My 58 FL

Show or brag about your projects or rebuilds.
Post Reply
hplhd
Site sponsor
Site sponsor
Posts: 635
Joined: Sat Apr 30, 2005 7:16 pm
Bikes: 1998 heritage springer
1959 FLH
Location: indiana, usa
Has thanked: 16 times
Been thanked: 23 times

Re: My 58 FL

#226

Post by hplhd » Sun Sep 08, 2019 12:00 pm

George, congrats on the start up and nearing the end of the build. I followed along with many others from the beginning and am happy for ya.



Andygears
Posts: 591
Joined: Tue Feb 05, 2013 12:25 am
Bikes: 1950 panhead, 1999 FLHTCI, 1987 FLHTC custom
Location: Daytona Beach
Has thanked: 31 times
Been thanked: 70 times

Re: My 58 FL

#227

Post by Andygears » Mon Sep 09, 2019 9:14 pm

Now a test ride.... Congratulations on getting it done, sounds like you had very few issues. Get a plate on that thing!

Andygears

George Greer
Site sponsor
Site sponsor
Posts: 1440
Joined: Wed Mar 24, 2010 5:48 am
Bikes: 1942 WLA Type III
Hybrid WL/KH bobber project.
58 FL
Location: Markt Einersheim, Bavaria. and soon to be back in the US, Portland Oregon
Has thanked: 307 times
Been thanked: 57 times
Contact:

Re: My 58 FL

#228

Post by George Greer » Tue Sep 10, 2019 7:18 pm

Fellas,,,,,,,,,,

Setback.

Weather here has been rainy for 3 days. And in that three days, the battery's down to 10 volts.....don't know why. But I will probably need to trouble shoot a parasite power draw.........and the charging system and regulator. I'll be back for questions for sure.

charged battery, and yep........Won't start.

Pulled plugs, oily and fouled.

Going to look at a restrictor to the overhead oiler supply line, cuz I think that I might be getting too much oil to the heads, and I am trying to fire up a oil/gas mix instead of gas.

Checking tomorrow, the timing, manifold bubble test, and while the carb is off, checking over the settings and making sure that the float is not jamming up on the carb stem making sure that the float is not part of the issue.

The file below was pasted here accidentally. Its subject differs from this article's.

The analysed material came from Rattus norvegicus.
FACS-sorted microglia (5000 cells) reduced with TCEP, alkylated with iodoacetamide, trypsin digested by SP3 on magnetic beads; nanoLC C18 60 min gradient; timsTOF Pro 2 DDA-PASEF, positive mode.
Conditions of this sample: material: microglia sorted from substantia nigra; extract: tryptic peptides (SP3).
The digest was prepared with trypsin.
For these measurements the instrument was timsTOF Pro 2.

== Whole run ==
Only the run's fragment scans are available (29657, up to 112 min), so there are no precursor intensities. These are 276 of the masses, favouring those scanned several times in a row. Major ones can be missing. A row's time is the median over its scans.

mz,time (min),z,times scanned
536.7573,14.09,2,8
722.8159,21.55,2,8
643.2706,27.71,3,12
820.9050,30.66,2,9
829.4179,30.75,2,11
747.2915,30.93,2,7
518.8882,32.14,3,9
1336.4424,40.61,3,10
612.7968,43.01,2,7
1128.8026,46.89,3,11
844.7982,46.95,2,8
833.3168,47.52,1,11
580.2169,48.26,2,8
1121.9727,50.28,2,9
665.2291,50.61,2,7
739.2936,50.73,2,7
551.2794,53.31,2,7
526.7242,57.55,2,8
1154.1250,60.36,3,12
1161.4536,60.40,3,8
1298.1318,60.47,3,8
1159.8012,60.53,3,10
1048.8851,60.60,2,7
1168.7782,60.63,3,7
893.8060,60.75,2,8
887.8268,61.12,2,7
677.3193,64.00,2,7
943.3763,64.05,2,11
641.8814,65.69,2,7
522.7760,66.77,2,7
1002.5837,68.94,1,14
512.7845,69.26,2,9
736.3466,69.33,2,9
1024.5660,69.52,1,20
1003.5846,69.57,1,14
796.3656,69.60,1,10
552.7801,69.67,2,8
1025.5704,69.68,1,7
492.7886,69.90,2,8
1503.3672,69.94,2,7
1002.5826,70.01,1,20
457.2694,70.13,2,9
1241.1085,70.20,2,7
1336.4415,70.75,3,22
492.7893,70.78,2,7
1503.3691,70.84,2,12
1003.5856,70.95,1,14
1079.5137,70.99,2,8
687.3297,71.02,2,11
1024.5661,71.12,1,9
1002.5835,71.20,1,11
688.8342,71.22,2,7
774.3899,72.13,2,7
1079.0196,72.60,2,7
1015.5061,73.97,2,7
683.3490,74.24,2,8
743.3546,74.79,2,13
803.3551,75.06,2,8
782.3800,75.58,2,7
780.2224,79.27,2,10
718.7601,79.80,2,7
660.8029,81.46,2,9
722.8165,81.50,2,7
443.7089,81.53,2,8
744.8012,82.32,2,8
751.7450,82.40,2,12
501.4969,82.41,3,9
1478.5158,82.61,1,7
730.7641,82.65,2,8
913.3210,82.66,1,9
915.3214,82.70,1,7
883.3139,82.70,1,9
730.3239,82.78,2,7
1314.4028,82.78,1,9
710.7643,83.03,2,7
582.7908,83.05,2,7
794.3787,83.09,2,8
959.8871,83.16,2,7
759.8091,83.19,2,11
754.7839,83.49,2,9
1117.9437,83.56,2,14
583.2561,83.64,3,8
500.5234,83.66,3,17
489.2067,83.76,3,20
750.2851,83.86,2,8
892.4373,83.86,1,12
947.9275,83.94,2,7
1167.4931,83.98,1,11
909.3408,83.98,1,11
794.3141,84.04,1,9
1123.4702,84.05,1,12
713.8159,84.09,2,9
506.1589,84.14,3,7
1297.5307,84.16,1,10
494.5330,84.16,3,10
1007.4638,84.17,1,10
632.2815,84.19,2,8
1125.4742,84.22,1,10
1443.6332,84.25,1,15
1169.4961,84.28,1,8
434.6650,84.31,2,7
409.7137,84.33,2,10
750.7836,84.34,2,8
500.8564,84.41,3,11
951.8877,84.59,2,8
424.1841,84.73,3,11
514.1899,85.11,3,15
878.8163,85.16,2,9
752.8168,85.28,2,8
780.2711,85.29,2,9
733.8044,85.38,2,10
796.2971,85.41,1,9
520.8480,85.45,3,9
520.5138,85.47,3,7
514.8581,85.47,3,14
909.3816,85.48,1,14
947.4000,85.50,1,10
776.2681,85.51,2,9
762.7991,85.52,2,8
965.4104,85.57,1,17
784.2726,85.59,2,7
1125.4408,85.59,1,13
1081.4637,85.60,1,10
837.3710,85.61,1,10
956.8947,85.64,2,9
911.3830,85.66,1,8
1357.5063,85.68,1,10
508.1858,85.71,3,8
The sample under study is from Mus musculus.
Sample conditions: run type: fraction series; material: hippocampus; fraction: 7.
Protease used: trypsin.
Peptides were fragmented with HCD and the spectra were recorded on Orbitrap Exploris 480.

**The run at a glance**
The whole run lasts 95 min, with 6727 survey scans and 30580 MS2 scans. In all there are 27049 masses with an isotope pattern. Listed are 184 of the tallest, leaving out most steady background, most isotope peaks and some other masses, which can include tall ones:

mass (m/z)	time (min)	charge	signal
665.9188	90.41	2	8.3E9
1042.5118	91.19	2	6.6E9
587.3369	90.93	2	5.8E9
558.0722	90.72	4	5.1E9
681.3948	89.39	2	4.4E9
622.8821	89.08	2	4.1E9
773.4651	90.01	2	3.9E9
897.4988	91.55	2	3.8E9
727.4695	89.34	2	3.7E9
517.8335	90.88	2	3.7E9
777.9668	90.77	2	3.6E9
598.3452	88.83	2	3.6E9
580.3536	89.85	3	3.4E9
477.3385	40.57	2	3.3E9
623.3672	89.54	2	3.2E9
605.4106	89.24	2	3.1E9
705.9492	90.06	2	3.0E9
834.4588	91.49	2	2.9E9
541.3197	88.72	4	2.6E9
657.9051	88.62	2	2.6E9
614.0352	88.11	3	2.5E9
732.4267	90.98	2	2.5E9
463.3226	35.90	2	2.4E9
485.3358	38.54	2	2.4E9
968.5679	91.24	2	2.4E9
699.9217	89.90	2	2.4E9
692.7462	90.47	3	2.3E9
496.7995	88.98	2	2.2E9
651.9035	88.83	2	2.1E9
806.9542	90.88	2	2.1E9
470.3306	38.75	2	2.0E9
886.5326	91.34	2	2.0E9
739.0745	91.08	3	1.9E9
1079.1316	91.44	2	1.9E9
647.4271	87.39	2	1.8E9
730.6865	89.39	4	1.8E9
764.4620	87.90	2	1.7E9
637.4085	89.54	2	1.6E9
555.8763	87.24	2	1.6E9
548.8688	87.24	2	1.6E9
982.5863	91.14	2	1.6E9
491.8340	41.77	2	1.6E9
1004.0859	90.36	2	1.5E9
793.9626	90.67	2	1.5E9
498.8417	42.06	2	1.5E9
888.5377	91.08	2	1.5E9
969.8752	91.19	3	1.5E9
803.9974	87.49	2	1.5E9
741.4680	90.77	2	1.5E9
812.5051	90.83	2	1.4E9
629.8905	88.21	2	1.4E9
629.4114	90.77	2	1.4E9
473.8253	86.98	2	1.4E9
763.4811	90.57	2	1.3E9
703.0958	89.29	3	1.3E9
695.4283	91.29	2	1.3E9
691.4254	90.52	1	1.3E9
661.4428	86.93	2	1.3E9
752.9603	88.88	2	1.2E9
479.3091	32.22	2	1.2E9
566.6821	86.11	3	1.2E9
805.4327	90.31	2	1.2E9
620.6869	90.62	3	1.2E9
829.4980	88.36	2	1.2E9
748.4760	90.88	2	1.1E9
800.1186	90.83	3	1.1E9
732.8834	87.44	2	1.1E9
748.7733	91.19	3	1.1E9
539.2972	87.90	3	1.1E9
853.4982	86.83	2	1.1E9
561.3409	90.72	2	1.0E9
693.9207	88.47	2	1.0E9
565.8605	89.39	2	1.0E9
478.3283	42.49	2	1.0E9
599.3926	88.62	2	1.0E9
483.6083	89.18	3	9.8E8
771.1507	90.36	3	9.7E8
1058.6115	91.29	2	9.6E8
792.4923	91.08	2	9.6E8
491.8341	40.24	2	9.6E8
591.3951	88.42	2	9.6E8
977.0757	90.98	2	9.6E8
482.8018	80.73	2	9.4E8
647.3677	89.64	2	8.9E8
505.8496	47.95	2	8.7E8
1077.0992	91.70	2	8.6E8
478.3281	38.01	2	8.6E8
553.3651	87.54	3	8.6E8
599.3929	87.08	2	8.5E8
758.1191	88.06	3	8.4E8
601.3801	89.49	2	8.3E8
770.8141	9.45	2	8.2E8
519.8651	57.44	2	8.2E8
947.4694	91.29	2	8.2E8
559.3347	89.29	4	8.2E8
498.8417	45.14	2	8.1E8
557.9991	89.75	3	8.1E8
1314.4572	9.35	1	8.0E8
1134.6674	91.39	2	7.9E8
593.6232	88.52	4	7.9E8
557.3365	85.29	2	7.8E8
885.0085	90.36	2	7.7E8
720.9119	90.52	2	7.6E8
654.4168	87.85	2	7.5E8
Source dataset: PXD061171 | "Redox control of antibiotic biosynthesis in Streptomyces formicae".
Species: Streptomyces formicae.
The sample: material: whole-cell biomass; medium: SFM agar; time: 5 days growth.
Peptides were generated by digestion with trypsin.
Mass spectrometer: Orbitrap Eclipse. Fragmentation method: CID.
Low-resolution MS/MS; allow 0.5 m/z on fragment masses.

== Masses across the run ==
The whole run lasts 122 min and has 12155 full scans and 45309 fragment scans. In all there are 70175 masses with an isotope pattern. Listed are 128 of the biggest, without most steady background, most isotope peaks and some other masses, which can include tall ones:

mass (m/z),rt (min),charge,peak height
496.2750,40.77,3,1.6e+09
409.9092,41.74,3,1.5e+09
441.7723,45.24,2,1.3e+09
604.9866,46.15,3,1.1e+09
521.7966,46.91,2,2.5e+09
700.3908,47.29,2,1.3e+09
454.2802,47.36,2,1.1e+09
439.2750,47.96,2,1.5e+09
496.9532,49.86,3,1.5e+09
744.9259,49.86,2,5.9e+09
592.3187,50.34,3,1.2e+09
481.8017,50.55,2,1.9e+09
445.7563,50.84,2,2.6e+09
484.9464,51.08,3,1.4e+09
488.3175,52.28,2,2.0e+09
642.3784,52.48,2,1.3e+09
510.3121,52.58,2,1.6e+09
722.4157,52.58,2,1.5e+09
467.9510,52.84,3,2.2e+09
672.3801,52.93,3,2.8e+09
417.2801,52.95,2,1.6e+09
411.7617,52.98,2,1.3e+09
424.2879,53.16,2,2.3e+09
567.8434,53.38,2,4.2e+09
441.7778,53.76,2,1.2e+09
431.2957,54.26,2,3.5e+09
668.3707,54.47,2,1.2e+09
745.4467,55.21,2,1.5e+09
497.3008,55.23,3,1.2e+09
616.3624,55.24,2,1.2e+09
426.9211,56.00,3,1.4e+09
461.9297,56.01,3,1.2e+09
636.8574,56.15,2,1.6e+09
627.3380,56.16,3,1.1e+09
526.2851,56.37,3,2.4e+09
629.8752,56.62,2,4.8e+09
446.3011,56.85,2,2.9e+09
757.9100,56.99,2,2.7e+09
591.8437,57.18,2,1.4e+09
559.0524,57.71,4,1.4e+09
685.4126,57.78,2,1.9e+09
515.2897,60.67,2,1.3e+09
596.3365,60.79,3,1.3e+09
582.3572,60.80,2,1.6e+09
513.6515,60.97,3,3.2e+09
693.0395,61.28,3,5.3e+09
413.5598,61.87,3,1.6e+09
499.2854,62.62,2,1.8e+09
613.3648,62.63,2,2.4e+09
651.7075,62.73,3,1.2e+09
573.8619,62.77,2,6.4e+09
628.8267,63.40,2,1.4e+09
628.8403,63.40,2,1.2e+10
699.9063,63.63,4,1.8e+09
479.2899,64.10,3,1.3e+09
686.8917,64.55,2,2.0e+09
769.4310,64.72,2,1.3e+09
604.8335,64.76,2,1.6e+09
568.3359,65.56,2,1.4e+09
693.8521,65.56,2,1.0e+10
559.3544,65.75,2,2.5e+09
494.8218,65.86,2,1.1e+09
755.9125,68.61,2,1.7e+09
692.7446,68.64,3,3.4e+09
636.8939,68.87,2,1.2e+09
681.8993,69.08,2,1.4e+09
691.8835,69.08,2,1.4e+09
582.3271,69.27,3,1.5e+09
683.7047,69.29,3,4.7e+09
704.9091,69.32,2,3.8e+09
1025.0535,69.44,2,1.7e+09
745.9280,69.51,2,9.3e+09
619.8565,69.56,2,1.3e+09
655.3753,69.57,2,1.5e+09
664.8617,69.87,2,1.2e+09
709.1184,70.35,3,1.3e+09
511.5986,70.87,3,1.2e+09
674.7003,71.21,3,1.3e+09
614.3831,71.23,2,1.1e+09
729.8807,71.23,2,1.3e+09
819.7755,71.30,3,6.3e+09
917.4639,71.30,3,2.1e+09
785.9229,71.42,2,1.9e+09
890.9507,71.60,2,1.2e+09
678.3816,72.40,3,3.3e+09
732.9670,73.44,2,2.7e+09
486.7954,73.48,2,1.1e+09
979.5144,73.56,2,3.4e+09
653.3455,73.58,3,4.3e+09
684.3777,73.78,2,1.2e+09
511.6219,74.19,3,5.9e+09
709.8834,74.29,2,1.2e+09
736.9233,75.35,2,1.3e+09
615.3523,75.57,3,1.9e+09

I'll be back..

Sooo close.

George

RUBONE
Moderator
Posts: 5589
Joined: Sat Nov 15, 2008 4:09 am
Bikes: Multiple H-D, Ducati, BMW, Triumph, BSA,...
Has thanked: 58 times
Been thanked: 729 times

Re: My 58 FL

#229

Post by RUBONE » Tue Sep 10, 2019 7:56 pm

Going to look at a restrictor to the overhead oiler supply line, cuz I think that I might be getting too much oil to the heads, and I am trying to fire up a oil/gas mix instead of gas.
Pissing in the wind. They never needed one. If the heads are full of oil it is a return problem, not a feed problem.

Andygears
Posts: 591
Joined: Tue Feb 05, 2013 12:25 am
Bikes: 1950 panhead, 1999 FLHTCI, 1987 FLHTC custom
Location: Daytona Beach
Has thanked: 31 times
Been thanked: 70 times

Re: My 58 FL

#230

Post by Andygears » Tue Sep 10, 2019 10:08 pm

Slow down, kicking a new motor with weak spark from a dead battery will make the plugs look like shit. With the plugs out, gas off, choke open, maybe air cleaner off, kick it a bunch. Then, fully charge the battery, put new plugs in and try again. Something may be wrong, or not, but finding it and understanding what’s wrong is clearer when it’s nearly running, like now.

Why do you think the heads are full of oil?

My two cents
Andygears

George Greer
Site sponsor
Site sponsor
Posts: 1440
Joined: Wed Mar 24, 2010 5:48 am
Bikes: 1942 WLA Type III
Hybrid WL/KH bobber project.
58 FL
Location: Markt Einersheim, Bavaria. and soon to be back in the US, Portland Oregon
Has thanked: 307 times
Been thanked: 57 times
Contact:

Re: My 58 FL

#231

Post by George Greer » Wed Sep 11, 2019 6:59 am

Andy,

Here goes my inexperience..........